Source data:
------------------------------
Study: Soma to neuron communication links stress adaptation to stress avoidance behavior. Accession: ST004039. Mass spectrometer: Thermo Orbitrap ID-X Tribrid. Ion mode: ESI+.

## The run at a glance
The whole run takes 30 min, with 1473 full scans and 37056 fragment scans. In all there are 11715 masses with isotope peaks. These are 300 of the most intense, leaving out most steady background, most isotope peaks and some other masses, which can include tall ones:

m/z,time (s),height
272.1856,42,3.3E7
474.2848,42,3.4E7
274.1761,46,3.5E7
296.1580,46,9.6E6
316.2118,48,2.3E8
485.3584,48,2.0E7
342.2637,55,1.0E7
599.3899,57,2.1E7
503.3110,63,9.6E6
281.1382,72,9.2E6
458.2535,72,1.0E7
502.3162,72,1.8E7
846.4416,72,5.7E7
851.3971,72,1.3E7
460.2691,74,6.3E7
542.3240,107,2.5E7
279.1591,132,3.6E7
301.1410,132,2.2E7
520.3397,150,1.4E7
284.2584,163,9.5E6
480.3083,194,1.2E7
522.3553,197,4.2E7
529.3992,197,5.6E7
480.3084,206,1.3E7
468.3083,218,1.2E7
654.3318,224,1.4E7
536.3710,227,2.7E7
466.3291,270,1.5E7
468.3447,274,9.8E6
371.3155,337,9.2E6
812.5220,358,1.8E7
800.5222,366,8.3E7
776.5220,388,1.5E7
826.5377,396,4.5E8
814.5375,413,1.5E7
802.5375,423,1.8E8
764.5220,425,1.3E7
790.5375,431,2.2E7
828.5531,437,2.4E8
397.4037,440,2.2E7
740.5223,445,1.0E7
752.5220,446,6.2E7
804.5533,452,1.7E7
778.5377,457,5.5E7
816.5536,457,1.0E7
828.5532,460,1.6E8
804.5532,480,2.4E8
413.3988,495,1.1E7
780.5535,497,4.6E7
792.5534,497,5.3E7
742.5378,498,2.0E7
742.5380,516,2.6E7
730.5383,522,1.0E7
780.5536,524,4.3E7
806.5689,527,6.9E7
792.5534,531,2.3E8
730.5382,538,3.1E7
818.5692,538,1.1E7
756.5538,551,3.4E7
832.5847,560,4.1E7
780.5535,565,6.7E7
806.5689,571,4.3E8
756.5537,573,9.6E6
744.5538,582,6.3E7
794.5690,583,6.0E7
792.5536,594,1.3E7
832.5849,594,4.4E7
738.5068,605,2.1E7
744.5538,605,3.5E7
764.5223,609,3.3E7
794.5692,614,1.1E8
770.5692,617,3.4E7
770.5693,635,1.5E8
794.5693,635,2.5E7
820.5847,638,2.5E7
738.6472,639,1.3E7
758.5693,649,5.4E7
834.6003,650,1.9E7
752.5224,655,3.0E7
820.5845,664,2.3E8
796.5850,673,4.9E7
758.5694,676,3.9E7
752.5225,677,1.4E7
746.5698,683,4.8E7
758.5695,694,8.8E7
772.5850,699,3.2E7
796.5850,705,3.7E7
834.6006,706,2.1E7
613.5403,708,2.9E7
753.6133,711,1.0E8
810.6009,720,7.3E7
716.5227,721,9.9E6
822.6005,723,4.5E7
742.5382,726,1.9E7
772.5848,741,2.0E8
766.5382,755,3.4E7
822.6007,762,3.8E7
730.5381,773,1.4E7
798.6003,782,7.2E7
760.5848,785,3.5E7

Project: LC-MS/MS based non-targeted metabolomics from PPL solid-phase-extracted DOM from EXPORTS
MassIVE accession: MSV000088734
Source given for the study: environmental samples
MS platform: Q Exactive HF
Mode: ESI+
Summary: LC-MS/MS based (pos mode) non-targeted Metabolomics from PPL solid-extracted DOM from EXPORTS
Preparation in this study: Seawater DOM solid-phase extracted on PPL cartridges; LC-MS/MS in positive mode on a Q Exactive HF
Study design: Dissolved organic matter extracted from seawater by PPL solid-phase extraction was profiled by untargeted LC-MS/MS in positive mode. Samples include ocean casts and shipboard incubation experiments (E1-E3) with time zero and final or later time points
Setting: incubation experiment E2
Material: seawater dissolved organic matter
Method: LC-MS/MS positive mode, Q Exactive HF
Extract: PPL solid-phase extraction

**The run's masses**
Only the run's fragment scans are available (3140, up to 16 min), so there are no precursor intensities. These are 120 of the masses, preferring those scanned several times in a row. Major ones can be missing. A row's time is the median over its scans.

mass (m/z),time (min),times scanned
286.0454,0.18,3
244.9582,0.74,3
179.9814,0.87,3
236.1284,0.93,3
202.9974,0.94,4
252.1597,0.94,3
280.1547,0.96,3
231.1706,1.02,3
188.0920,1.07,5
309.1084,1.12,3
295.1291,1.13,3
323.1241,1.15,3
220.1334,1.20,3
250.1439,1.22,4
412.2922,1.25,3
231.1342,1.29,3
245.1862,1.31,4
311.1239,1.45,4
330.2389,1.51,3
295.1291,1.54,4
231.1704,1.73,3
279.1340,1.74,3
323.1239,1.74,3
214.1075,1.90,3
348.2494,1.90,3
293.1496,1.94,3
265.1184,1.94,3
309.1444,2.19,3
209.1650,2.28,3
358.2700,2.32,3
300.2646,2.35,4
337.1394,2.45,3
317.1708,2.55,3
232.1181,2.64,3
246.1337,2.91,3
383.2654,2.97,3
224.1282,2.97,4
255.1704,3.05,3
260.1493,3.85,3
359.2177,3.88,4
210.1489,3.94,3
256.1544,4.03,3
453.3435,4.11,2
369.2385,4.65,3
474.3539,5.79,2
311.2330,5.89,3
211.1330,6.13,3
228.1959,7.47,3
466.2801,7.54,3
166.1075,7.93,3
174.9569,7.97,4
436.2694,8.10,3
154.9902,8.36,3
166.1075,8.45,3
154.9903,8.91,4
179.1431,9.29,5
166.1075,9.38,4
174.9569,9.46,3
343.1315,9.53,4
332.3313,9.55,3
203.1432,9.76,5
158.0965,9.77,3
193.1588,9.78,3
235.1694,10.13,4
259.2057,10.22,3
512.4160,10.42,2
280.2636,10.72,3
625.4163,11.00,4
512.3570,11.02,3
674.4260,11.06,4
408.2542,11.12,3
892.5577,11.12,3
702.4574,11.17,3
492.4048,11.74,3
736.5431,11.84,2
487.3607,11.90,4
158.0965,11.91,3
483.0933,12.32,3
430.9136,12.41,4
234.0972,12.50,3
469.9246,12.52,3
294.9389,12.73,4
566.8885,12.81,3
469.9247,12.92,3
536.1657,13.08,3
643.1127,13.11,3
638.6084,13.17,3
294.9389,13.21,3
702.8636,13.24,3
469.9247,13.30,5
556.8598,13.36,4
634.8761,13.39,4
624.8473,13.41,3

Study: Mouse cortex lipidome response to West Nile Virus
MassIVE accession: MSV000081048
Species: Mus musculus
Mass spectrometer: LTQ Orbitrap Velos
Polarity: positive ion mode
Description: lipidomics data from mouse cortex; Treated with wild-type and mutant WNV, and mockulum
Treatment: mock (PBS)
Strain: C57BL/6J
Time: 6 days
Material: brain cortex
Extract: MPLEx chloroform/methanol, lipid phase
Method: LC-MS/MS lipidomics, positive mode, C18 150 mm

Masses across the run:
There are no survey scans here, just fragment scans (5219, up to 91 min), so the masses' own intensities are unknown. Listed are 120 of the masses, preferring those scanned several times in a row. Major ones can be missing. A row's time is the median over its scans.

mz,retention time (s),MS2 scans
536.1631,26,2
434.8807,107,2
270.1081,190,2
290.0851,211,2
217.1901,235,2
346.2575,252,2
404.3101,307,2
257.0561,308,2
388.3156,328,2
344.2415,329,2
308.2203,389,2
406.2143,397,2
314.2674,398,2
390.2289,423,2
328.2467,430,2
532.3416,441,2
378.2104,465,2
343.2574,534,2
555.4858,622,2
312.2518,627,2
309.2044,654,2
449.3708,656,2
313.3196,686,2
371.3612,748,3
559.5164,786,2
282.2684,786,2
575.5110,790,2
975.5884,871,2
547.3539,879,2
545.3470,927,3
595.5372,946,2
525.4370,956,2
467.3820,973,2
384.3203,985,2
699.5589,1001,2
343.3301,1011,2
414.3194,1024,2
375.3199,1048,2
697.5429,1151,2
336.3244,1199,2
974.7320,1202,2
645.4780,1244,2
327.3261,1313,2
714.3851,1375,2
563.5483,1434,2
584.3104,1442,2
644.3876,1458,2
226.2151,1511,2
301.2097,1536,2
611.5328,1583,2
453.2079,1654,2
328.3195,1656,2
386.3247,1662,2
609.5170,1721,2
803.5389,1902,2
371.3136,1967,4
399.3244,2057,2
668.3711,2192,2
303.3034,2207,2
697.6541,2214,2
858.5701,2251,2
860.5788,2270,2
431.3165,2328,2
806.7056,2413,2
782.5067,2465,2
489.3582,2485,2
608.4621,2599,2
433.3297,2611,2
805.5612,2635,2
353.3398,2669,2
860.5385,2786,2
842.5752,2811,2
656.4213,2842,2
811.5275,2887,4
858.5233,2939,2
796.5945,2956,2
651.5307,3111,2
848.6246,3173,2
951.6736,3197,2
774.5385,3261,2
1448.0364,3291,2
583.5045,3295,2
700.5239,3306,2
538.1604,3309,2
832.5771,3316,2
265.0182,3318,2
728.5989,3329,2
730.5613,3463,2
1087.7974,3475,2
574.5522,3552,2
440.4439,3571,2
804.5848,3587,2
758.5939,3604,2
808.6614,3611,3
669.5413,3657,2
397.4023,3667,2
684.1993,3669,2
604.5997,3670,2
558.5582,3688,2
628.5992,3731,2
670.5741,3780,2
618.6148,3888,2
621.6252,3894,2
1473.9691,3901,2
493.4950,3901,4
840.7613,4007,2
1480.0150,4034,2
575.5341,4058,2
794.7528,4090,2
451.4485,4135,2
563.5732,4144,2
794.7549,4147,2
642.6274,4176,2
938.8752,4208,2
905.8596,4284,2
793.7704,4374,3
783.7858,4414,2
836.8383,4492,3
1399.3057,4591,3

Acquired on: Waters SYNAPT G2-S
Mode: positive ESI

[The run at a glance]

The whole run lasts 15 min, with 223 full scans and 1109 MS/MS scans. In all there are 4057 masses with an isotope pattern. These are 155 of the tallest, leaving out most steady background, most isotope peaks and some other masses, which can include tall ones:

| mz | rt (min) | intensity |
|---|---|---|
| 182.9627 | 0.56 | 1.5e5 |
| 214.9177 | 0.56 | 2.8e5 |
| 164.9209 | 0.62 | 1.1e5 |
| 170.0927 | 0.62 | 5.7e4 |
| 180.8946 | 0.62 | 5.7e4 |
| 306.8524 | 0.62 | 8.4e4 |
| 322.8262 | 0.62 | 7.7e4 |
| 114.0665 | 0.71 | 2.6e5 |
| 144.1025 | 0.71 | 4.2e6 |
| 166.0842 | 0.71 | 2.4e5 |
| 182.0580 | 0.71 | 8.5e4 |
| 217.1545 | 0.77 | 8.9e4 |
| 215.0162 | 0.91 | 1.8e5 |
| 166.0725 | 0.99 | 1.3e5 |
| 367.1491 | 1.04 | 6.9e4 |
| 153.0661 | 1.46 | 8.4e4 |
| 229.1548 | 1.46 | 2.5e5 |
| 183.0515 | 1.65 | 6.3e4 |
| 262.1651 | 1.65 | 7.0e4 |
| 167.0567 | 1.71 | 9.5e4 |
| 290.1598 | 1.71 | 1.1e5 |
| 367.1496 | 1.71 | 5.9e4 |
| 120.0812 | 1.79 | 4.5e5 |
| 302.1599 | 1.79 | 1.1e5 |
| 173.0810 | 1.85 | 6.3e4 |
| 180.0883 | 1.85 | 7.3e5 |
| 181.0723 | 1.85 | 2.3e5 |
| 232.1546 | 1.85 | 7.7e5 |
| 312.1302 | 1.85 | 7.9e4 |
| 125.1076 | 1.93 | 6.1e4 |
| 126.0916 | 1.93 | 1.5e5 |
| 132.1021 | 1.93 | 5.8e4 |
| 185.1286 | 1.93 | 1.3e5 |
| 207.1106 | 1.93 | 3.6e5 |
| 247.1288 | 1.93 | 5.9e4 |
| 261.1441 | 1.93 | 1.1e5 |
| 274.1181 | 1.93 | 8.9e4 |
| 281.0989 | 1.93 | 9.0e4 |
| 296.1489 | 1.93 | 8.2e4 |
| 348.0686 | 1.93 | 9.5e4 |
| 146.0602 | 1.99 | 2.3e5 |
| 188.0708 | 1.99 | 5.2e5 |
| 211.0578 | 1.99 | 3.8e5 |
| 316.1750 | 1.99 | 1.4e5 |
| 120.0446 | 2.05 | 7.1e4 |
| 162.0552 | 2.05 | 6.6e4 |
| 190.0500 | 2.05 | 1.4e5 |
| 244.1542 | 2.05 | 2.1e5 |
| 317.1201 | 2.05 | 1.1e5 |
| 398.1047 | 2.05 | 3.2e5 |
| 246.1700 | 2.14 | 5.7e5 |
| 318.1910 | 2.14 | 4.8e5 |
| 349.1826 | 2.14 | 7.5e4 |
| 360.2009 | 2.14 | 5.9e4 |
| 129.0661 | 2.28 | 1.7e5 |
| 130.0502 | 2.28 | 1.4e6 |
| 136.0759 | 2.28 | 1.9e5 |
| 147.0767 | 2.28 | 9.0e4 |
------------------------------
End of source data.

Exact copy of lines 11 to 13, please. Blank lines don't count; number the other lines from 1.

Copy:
342.2637,55,1.0E7
599.3899,57,2.1E7
503.3110,63,9.6E6